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Science Sector: International Collaboration

Volume 659: debated on Tuesday 30 April 2019

As announced in the spring statement, I have invited Professor Sir Adrian Smith to provide independent advice on potential future funding schemes in the context of the UK’s future ambitions for European and international collaboration on science and innovation. I also look forward to welcoming delegations from over 50 countries to the EUREKA global innovation summit in Manchester this May.

Our world-class scientists collaborate across the world, with the EU and beyond, and that collaboration is vital for further research and innovation in this country. Horizon 2020 is a ready-made platform for that collaboration. Will my hon. Friend commit to joining the Horizon 2020 programme as we leave the EU?

The Government have committed to guaranteeing all existing Horizon 2020 projects before Brexit. That was issued in August 2016 and demonstrated the Government’s commitment early on to protecting our scientific partnerships. We then had the underwrite extension in July 2018 which said that even once we had left the European Union—for two years up until December 2020—we would commit to funding those projects for the lifetime of them. We are now moving into negotiations on Horizon Europe, which is the successor scheme to Horizon 2020. I took part in the EU Competitiveness Council in February—I hope also to attend on 28 May—and it is our ambition to associate into Horizon Europe. On investment, my hon. Friend will be well aware that through our world-class universities we put in £4 billion and got back £5.7 billion in investment.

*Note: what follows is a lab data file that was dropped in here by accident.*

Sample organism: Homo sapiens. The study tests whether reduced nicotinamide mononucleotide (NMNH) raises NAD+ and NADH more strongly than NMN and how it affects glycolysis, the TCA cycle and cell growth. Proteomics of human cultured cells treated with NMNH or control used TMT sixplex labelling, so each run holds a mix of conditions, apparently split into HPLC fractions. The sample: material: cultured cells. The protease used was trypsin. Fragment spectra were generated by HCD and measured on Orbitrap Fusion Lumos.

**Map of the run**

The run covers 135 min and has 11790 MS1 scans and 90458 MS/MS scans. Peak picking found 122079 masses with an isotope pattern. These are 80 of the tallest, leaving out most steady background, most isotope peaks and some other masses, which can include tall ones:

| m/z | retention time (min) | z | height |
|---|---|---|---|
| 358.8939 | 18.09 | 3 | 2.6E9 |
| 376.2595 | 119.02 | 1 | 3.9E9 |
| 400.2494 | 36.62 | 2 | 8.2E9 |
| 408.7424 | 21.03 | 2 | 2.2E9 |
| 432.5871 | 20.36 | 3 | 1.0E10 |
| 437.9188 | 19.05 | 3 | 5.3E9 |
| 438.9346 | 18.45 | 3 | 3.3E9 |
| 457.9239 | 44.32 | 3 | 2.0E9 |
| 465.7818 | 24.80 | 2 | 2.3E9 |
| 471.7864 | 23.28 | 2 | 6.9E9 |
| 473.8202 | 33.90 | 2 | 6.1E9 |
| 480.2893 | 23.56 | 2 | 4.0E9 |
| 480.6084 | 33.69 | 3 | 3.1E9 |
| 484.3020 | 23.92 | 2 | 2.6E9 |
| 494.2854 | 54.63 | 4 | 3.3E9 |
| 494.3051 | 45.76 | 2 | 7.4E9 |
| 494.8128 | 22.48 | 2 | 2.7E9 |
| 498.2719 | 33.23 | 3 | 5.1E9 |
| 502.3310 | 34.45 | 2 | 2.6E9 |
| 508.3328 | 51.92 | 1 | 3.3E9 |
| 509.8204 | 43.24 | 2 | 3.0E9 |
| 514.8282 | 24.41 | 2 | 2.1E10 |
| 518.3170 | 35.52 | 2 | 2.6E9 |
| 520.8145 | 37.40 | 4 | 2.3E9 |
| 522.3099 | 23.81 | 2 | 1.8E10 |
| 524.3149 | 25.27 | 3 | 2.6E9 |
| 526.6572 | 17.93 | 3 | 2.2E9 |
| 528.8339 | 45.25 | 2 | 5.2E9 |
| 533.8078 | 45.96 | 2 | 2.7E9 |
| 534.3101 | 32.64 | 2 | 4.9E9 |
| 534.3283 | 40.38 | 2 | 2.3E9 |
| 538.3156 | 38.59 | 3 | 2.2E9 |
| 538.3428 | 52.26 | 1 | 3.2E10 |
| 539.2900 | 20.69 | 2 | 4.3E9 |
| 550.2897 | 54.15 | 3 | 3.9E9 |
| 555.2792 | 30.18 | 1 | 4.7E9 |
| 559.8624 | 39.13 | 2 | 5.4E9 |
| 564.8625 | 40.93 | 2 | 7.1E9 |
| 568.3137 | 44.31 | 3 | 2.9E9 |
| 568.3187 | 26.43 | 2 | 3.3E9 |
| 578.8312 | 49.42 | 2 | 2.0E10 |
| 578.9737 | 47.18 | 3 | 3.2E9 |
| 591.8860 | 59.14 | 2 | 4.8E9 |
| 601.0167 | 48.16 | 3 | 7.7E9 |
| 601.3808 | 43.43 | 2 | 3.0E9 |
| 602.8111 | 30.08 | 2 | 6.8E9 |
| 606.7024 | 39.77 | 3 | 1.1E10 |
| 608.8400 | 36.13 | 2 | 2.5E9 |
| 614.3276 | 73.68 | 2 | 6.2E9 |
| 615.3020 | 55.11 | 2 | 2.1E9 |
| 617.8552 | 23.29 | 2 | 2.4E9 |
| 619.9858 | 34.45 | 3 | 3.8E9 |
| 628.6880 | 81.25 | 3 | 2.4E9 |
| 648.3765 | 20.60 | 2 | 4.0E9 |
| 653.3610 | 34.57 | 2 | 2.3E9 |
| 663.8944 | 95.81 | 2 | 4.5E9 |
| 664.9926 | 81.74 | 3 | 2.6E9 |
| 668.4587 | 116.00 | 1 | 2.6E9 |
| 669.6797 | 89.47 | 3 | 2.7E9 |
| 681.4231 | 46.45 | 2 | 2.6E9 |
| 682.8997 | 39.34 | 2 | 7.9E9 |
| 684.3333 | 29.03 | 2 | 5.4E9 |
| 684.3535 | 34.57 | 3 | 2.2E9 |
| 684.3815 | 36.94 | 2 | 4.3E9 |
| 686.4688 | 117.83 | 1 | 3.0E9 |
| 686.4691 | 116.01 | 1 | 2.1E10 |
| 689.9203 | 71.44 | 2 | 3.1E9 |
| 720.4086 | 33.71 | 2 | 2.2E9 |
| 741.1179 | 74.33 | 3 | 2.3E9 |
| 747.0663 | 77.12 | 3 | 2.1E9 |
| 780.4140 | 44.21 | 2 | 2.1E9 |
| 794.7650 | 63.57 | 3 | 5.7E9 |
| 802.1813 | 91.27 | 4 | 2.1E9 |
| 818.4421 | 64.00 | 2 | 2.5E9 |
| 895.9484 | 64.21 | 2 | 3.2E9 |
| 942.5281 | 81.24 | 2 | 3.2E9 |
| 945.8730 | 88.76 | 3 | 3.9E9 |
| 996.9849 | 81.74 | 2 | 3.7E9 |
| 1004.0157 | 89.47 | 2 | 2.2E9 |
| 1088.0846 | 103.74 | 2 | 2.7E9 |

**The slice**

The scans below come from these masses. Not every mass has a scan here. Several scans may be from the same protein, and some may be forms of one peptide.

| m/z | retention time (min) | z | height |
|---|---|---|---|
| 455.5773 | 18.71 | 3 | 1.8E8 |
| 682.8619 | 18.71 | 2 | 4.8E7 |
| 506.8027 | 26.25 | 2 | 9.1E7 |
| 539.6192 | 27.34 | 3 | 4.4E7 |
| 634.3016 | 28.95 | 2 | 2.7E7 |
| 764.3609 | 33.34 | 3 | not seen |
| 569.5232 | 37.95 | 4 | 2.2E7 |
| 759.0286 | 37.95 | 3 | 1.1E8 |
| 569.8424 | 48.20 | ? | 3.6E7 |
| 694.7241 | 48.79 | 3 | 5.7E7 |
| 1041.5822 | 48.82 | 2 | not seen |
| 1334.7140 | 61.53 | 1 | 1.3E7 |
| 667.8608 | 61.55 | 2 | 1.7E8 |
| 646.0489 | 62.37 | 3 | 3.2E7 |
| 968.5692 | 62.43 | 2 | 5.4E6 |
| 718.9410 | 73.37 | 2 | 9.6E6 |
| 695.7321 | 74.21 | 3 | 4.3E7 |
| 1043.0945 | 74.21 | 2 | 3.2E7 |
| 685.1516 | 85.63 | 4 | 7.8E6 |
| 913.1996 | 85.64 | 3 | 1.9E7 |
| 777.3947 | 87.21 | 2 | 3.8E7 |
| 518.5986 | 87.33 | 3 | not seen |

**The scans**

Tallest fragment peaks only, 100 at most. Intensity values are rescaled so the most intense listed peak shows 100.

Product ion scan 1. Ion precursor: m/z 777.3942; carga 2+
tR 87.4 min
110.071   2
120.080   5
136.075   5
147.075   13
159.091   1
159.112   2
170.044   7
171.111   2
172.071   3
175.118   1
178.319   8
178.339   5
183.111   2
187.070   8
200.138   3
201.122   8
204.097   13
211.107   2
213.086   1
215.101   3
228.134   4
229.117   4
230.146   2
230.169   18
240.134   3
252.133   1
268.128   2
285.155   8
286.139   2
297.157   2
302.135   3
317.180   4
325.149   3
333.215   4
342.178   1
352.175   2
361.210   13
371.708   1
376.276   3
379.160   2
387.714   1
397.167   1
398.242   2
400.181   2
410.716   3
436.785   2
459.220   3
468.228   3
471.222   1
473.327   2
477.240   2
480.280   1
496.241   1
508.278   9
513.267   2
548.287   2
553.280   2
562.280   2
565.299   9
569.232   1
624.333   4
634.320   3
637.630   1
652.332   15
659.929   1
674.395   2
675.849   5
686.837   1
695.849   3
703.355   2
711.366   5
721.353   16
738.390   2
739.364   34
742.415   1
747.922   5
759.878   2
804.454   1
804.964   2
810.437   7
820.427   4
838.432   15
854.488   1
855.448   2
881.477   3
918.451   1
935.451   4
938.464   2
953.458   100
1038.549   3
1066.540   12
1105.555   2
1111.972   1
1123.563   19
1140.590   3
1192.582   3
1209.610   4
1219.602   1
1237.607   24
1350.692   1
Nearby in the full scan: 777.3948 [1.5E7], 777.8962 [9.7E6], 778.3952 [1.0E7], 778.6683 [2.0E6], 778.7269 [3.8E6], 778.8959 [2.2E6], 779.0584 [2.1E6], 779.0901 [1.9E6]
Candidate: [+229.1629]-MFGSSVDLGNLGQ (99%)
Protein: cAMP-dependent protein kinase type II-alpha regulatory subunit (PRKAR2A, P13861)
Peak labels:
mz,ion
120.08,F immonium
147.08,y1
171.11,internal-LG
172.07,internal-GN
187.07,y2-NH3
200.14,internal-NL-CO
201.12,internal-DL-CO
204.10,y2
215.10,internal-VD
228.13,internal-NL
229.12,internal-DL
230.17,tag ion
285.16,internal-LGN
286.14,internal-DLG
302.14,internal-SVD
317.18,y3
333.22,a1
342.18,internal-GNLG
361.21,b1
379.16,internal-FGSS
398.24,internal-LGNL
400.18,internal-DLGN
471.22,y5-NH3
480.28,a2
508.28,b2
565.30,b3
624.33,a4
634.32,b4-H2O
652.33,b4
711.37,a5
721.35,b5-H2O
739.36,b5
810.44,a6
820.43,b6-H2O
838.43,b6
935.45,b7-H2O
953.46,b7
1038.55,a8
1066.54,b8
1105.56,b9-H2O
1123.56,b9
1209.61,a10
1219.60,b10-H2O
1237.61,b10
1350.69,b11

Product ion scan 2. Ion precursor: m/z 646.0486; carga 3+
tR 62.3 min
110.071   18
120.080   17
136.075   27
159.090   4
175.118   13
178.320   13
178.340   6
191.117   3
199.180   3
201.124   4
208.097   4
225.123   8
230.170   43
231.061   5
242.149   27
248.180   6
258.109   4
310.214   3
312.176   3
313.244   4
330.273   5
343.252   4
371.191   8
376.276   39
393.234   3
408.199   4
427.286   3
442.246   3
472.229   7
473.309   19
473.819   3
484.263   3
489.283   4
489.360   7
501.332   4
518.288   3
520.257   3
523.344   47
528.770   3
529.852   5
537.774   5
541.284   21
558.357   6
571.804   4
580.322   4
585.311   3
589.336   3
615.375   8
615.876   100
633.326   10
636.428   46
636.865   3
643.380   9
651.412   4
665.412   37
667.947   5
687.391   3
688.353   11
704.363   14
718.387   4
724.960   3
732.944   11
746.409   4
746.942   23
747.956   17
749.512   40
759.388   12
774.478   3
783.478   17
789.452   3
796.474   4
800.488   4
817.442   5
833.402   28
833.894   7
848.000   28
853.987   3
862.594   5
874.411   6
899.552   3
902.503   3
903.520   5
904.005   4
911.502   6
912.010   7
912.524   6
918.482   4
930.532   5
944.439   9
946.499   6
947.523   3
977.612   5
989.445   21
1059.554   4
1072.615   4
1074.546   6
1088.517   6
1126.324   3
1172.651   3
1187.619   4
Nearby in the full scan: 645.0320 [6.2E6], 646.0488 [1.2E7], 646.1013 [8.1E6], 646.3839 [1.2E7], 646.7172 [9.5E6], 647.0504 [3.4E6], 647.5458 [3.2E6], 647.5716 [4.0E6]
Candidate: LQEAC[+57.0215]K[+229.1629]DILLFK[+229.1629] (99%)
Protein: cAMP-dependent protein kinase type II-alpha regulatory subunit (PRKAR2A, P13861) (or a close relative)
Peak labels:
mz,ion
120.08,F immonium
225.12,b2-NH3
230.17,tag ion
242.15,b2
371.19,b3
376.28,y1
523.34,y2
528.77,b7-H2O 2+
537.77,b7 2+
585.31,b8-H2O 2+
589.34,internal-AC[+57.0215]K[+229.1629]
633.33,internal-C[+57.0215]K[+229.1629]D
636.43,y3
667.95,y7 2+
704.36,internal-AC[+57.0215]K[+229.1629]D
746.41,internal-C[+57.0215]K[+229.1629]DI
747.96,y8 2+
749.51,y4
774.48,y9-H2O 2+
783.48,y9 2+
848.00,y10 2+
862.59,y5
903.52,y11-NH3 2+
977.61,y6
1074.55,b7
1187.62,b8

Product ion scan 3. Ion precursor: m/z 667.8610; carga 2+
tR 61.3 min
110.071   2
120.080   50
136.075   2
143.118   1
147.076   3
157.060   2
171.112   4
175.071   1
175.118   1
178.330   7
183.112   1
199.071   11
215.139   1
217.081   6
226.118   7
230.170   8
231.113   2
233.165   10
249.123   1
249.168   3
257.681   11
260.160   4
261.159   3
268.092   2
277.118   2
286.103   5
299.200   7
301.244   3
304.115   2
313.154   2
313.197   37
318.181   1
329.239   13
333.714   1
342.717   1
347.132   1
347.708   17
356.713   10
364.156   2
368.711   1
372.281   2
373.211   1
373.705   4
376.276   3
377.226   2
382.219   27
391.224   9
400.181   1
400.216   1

Even at the height of the cold war, there was a surprising level of collaboration between Russian and UK nuclear physicists. Will the Minister assure me that there will be similar collaboration when it comes to the skills that we have in the UK—particularly at Dounreay, in my constituency—in nuclear decommissioning, which is an industry that we could export and which could make a lot of money for the UK?

I entirely agree, and I pay tribute to the UK nuclear decommissioning sector. As science Minister, I have seen the innovation that is being developed. I recently announced £93 million for a robotics for hazardous environments programme involving about seven universities across the UK, which are looking into how we can use robotics more effectively to help nuclear decommissioning. I am delighted that that is now being transferred to Fukushima in Japan. The Government are ensuring that scientific collaboration is international. We will publish an international research and innovation strategy shortly, and I shall welcome any opportunities, involving any countries, to continue that work.